Gaia in the UK

Taking the Galactic Census

Robotic telescopes

LCOGT telescopes at Cerro Tololo

LCO telescopes at Cerro Tololo. Image credit: NOAO/AURA/NSF.

Robotic telescopes are a great way to observe Gaia alerts from the ground. You enter details of your observations on-line and the robot does them as the targets come into view; you can download the pictures later. If the robotic telescope is in a different time-zone, you may even be able to observe while it's daytime where you are!

There are many robotic telescopes around the world, some of them organized into networks. The Gaia programme has links with one such network, the Las Cumbres Observatory (LCO; aslo known in the past as the Las Cumbres Observatory Global Telescope, LCOGT)

Following up Gaia alerts with LCO

You can request observations at the LCO observing portal -- but please first read below about getting an allocation of telescope time on LCO.

LCOGT sites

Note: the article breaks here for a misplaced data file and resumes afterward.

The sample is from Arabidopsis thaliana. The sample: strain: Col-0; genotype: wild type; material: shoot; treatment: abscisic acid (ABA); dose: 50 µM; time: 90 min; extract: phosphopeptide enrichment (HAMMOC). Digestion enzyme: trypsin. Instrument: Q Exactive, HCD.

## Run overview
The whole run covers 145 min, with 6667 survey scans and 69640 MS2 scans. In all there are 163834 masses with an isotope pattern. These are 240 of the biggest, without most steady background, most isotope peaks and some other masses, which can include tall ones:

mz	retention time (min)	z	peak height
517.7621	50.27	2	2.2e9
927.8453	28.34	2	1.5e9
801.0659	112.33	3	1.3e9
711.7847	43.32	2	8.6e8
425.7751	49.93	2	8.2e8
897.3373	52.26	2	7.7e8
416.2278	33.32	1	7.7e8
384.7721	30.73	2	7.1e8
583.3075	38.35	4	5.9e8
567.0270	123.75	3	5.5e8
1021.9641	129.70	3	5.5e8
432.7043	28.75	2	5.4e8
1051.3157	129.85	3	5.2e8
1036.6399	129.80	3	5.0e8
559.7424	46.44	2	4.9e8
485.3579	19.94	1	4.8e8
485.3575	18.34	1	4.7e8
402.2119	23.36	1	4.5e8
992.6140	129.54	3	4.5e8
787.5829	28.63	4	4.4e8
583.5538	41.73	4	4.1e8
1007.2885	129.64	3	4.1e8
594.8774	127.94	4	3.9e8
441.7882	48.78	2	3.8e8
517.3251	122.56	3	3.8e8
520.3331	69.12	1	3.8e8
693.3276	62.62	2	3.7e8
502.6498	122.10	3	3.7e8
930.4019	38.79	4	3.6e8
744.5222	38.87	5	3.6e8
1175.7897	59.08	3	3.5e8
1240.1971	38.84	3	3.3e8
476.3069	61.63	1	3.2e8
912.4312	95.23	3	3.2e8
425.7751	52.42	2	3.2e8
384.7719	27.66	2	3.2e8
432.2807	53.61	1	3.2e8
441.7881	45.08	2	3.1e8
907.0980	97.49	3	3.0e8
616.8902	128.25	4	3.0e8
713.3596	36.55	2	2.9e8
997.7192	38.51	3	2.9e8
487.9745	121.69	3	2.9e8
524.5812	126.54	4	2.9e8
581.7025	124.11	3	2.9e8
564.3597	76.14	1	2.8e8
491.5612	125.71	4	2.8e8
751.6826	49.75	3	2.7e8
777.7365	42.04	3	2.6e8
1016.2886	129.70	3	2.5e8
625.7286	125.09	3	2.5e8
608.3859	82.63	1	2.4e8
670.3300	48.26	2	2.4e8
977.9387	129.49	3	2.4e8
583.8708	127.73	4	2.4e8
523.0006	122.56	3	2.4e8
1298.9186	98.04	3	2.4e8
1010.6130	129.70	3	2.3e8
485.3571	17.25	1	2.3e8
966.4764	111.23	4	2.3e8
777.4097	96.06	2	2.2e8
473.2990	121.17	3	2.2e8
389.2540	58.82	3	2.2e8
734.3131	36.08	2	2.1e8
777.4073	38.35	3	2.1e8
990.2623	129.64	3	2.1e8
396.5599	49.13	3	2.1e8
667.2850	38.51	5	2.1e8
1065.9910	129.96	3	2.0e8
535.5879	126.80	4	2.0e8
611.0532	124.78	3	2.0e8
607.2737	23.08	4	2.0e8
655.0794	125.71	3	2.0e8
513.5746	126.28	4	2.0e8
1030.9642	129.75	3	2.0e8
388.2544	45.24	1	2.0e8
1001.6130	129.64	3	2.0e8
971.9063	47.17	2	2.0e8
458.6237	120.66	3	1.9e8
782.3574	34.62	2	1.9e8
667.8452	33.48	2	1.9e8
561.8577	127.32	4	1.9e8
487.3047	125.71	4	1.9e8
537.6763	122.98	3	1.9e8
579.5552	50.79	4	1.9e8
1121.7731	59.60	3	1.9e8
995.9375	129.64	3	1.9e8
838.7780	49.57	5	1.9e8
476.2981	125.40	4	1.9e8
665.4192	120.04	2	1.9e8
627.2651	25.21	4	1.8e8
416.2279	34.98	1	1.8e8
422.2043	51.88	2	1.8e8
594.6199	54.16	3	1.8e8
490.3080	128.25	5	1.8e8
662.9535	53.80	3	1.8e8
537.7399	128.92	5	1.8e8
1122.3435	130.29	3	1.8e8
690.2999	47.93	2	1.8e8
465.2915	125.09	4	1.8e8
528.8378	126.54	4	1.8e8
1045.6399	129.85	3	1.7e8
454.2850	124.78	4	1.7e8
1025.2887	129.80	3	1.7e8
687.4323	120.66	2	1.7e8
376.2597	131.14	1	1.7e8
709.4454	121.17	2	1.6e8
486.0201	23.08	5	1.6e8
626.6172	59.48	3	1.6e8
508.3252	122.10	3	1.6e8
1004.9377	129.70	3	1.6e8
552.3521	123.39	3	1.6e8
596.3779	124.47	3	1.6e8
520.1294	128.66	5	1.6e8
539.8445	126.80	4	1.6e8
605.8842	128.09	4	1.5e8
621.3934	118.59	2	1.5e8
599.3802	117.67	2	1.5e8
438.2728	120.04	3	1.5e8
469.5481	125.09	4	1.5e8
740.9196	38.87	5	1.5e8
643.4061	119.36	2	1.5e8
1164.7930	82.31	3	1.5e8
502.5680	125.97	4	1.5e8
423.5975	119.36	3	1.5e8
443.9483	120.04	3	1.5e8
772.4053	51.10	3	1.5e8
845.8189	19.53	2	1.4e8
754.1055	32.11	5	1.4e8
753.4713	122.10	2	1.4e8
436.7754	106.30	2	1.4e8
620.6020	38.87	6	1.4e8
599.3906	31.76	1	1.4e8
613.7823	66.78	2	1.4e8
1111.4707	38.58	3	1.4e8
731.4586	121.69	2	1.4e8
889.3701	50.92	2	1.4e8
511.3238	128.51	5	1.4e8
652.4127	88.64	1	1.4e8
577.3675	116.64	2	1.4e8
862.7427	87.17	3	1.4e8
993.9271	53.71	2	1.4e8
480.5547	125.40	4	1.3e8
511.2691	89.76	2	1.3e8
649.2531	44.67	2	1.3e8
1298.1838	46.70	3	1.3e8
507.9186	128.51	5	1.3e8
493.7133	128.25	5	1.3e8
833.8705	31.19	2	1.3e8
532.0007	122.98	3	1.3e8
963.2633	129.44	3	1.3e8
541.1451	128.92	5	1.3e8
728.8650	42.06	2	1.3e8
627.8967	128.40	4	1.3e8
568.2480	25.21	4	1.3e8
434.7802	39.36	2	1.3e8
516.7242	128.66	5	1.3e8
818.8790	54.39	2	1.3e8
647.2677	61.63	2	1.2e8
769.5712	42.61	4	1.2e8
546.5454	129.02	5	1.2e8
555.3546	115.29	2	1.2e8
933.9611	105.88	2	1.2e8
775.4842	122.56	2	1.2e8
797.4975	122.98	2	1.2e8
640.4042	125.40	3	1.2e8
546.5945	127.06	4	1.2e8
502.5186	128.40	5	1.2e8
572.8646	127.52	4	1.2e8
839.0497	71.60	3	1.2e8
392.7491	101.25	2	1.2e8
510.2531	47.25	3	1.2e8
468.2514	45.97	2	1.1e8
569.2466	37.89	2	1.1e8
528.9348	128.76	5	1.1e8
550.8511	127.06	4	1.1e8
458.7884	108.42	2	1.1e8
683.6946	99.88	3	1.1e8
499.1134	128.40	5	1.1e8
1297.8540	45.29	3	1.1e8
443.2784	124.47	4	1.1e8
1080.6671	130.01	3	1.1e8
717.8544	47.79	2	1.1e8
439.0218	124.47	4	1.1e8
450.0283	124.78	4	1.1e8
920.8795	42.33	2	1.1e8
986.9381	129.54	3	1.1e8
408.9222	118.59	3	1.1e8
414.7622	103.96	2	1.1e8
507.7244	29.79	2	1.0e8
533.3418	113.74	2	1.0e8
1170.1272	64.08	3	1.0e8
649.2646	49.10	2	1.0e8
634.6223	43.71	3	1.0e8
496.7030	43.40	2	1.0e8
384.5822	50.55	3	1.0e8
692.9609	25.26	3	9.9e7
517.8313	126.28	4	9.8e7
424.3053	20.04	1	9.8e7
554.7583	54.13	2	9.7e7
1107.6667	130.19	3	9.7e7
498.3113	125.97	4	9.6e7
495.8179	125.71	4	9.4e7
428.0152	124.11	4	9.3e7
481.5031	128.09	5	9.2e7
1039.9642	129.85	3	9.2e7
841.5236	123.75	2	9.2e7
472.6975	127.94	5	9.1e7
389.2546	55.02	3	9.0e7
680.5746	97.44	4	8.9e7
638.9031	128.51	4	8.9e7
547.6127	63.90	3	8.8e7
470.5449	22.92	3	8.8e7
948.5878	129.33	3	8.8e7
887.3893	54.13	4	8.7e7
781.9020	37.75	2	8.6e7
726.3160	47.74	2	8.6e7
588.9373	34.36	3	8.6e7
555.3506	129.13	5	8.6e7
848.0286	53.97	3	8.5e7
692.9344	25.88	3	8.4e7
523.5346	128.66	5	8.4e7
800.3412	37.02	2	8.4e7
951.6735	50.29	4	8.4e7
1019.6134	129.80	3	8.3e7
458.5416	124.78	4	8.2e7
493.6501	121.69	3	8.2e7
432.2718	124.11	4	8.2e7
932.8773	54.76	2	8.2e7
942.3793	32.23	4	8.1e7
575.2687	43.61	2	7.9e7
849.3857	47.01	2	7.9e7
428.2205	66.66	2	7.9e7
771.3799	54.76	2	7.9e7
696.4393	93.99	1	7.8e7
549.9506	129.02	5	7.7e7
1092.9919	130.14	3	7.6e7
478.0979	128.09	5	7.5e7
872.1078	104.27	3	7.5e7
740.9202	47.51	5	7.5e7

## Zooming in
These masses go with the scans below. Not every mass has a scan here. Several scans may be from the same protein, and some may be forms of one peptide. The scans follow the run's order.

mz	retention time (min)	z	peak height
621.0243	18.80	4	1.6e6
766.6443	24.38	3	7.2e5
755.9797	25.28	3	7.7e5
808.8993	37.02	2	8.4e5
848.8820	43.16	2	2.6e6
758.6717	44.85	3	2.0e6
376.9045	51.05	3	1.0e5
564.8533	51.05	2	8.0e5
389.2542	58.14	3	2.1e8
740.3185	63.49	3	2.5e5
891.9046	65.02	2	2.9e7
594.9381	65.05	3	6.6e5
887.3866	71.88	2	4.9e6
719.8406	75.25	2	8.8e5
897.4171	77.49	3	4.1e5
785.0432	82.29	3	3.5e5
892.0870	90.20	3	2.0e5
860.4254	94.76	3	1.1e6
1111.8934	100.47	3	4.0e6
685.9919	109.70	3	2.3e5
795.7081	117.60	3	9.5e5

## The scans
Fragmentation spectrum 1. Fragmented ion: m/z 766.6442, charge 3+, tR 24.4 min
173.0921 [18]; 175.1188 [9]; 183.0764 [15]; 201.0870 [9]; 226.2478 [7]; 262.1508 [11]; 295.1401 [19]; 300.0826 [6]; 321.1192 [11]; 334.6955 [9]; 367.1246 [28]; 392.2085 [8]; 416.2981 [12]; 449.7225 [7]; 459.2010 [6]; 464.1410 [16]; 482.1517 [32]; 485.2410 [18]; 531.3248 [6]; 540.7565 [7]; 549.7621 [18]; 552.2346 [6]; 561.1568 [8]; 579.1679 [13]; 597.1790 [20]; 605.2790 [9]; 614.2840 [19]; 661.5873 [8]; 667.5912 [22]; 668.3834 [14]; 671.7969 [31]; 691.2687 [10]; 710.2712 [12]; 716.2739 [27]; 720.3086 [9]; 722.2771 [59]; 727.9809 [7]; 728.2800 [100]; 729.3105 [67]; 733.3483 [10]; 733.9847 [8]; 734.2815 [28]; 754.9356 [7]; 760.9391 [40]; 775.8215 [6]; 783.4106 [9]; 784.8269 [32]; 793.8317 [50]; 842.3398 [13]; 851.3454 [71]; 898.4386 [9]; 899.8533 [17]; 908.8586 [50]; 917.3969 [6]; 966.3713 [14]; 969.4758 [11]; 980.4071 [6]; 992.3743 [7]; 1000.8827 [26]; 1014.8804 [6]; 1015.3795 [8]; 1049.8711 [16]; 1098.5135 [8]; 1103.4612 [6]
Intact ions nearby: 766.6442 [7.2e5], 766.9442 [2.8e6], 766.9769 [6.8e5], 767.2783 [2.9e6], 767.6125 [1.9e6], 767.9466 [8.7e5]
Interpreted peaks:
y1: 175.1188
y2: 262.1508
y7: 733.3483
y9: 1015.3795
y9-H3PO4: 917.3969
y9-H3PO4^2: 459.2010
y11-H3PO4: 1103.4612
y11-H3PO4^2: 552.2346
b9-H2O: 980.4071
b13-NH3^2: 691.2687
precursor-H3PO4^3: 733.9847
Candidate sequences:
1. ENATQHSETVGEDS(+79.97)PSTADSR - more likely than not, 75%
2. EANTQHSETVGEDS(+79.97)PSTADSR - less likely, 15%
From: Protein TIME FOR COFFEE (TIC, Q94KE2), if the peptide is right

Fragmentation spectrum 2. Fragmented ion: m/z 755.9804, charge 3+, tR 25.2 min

LCO sites map. Image credit: Guy Rixon.

LCO is a large network currently including two 2-meter telescopes, sited in Hawaii and eastern Australia, nine 1-meter telescopes, sited in Chile, South Africa, eastern Australia, and Texas, and three 0.4-meter telescopes, sited in Chile and the Canary Islands. You might like to read about the LCO project, their telescopes and their instruments.

To use LCO you need an account for access. Teachers in British schools can register for their classes to observe on LCO for free through the Faulkes Telescope Project; please don't go directly to the LCO project for an account. Other educational and amateur groups could ask LGO about access arrangements.

When you have an LCO account, please see our observing guide for details of the kinds of observations we need.